I climbed on the podium for journalists and looked around. In the beautiful spring weather, the broad street in front of the Christ the Savior Cathedral was filled with people as far as one could see. There were thousands, tens of thousands, many more than the expected 25,000. Police eventually counted 65,000, but even if there were less people (probably there were less), still, never-ever have I seen so many Orthodox Christians gathered in one place. There were church banners, Russian Imperial black-golden-white flags, flags of a church-leaning pro-Kremlin Georgievtsy youth group and of an extravagant “Holy Rus” movement – I saw these flags at a pro-Putin rally. But no posters, except one with a quote from a popular Civil War-era song: “Stand up for the faith, ye Russian land!” And most people – just your normal church-going crowd, quiet and concentrated.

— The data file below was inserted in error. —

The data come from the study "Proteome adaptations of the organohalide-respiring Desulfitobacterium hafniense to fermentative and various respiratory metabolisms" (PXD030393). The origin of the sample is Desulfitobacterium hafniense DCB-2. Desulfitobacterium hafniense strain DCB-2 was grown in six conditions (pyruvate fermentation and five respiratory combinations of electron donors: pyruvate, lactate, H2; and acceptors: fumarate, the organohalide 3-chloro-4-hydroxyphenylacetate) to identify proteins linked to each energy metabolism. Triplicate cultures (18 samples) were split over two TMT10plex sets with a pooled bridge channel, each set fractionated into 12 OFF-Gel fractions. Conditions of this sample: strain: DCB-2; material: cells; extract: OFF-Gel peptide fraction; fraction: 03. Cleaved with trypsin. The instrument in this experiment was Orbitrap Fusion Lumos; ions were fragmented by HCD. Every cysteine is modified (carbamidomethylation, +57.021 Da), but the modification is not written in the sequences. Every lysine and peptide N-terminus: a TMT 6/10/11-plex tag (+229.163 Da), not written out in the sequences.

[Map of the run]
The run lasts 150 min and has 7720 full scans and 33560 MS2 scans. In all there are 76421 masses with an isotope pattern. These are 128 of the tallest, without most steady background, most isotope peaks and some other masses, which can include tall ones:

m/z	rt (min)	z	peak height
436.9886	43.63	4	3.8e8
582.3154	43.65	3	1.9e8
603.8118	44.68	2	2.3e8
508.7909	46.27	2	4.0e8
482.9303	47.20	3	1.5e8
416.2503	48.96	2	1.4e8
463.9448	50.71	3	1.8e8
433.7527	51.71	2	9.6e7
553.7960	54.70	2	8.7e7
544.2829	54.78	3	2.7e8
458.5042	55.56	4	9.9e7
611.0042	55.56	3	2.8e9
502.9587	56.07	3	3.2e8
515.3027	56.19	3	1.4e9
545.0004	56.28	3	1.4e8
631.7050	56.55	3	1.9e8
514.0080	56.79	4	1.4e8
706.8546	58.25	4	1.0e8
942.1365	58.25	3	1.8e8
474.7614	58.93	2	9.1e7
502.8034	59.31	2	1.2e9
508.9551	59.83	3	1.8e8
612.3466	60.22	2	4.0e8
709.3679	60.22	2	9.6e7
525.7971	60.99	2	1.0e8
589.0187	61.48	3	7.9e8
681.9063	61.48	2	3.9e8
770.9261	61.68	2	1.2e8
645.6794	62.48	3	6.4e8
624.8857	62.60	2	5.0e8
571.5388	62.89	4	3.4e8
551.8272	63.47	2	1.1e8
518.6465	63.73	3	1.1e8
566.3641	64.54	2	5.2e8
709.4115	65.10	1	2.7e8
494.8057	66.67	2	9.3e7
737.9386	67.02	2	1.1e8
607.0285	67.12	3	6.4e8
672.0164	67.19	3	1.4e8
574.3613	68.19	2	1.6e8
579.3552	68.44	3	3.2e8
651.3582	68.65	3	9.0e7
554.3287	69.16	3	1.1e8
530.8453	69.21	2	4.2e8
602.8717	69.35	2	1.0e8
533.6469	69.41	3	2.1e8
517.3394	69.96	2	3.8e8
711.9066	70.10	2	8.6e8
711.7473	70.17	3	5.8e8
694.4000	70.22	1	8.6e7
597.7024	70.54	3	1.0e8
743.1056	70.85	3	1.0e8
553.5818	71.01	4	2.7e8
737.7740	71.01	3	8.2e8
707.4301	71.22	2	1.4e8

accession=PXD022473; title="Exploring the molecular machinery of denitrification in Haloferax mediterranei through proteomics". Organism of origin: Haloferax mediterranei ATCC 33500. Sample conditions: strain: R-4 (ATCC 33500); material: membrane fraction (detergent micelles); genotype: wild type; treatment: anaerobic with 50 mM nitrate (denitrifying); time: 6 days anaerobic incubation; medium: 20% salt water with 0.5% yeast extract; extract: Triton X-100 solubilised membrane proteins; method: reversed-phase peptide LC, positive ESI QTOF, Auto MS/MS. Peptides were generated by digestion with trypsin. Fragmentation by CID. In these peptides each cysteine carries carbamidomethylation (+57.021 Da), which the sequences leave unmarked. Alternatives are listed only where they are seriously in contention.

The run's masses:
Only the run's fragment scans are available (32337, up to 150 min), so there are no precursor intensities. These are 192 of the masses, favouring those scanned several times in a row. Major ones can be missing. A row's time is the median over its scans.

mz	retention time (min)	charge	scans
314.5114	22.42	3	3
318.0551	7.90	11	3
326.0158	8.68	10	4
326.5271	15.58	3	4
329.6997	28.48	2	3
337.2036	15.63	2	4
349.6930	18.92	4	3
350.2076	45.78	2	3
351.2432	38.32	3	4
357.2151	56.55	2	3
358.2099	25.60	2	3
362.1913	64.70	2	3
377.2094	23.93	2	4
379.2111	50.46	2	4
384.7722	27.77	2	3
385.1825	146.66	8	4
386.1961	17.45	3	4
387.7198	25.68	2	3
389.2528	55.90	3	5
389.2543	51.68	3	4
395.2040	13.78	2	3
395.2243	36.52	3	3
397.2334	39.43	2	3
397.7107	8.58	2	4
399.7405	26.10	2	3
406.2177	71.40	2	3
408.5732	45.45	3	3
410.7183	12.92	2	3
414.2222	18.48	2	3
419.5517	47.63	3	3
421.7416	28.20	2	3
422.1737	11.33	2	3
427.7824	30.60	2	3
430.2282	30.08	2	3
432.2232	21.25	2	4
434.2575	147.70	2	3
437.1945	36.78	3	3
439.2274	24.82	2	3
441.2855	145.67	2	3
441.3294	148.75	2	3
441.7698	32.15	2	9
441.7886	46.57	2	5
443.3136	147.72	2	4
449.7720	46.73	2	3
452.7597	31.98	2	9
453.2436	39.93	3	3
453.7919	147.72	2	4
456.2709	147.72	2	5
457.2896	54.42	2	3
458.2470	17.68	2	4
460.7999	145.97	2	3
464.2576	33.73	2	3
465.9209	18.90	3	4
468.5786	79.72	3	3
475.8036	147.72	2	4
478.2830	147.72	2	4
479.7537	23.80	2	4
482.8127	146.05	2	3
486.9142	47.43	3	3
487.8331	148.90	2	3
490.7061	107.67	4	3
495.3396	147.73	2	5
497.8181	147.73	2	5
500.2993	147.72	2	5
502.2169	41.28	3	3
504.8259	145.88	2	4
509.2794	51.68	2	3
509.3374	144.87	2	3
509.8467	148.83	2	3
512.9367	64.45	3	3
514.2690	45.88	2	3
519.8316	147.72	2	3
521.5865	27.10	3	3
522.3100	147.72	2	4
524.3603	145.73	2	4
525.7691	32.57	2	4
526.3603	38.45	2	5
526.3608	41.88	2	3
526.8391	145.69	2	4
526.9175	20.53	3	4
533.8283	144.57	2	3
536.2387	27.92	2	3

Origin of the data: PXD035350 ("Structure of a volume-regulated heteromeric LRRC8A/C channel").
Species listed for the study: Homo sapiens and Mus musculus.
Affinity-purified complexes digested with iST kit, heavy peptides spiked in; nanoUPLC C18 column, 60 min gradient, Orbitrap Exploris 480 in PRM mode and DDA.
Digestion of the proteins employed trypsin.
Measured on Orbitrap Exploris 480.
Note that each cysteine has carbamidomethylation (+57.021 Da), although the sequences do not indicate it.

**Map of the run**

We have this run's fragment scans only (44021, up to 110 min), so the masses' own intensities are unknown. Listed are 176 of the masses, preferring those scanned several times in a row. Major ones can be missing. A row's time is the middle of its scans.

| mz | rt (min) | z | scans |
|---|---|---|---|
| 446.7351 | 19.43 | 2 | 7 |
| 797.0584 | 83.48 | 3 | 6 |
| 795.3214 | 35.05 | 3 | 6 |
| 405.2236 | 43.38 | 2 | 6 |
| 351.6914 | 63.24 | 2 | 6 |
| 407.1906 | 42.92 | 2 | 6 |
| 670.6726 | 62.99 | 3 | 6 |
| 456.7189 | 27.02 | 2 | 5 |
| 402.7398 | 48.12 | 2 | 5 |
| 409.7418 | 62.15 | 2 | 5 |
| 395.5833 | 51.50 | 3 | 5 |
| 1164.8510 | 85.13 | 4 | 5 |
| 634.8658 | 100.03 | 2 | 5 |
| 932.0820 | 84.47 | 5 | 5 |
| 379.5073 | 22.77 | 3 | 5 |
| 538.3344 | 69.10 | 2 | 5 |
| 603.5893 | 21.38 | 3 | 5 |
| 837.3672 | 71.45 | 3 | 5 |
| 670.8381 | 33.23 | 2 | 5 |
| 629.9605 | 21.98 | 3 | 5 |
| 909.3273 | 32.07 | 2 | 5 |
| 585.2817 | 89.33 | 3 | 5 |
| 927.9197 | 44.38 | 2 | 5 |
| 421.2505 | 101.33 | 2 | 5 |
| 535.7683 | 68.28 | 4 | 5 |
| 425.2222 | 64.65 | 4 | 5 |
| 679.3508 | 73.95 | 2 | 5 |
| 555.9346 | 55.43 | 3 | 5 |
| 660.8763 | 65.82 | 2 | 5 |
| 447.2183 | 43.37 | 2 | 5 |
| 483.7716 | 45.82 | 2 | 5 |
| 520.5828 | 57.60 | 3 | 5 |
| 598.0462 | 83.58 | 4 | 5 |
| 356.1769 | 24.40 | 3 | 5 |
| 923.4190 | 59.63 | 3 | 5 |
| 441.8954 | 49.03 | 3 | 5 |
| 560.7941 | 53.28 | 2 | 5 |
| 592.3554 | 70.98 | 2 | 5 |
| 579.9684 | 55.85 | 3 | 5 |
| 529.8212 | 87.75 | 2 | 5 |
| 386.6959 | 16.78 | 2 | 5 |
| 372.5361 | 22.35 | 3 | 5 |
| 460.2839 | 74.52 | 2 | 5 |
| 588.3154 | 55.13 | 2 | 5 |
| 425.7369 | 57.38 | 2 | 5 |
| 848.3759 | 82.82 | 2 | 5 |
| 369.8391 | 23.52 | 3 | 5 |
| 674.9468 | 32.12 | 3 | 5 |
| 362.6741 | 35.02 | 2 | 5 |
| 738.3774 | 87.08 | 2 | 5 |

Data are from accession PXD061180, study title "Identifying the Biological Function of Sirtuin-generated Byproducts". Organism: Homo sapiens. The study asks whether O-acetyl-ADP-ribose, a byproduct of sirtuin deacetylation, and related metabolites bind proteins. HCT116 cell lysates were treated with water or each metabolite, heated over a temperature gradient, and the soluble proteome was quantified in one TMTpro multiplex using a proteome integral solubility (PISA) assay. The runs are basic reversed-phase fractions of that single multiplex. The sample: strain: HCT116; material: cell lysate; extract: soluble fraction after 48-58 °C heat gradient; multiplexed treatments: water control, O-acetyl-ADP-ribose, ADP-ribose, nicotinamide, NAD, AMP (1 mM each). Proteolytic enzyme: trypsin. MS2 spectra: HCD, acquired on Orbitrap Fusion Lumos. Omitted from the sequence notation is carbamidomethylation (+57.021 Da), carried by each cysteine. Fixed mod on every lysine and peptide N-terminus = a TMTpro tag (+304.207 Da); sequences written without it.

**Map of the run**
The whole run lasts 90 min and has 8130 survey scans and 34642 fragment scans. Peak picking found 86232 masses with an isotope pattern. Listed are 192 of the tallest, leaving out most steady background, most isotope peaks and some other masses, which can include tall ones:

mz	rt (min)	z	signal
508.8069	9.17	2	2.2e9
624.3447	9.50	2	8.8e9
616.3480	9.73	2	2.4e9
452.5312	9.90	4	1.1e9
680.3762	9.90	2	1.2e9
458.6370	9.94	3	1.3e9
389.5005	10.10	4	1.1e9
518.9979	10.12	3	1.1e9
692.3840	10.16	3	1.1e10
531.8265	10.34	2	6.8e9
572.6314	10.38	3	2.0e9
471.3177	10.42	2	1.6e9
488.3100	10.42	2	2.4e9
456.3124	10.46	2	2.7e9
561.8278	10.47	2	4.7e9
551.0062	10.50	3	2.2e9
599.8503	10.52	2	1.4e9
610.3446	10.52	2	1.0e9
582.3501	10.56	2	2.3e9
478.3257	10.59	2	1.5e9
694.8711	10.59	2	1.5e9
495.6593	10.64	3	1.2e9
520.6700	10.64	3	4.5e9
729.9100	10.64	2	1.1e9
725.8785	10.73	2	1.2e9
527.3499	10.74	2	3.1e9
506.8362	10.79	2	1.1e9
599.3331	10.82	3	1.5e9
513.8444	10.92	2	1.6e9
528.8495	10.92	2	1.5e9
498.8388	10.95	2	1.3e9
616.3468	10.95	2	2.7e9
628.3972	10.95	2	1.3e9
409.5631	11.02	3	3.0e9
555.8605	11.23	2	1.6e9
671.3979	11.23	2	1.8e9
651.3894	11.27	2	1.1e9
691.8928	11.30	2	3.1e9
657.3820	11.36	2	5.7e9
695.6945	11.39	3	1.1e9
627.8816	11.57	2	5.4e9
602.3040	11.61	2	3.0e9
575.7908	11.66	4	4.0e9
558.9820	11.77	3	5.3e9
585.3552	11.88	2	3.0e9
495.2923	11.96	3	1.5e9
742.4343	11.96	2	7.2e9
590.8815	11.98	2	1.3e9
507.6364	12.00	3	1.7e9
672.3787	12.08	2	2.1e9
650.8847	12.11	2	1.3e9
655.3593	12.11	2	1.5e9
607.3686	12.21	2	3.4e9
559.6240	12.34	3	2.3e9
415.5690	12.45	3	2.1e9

I have to confess: I was very concerned about this event – a mass prayer service combined with a special kind of rally that the hierarchy of the Russian Orthodox Church called for April 22nd – the first Sunday after Easter. It was meant to “defend the good name of the Church” which came under a lot of criticism lately after the patriarch’s support of Vladimir Putin in the electoral campaign was followed by the anti-Putin performance by a self-proclaimed punk-feminist group in the Christ the Savior Cathedral, which was followed by the arrest of three women suspected of participating in the performance and a couple of scandals in the media and blogosphere involving the patriarch’s apartment and expensive watch. Parallel to this series of events in the capital, two churches were vandalized in the provinces – one in the country’s North, another in the South. But these events have galvanized the society, both outside and inside the church community, to such a degree that I was afraid the prayer service would only lead to further conflict and further attacks on the church in the blogosphere and the media. The “dressed up” Cossacks and the extravagant ultra-conservative Union of Orthodox Banner-Carriers would come and generate ample photos for the liberal blogs with some ridiculous and xenophobic posters, I feared.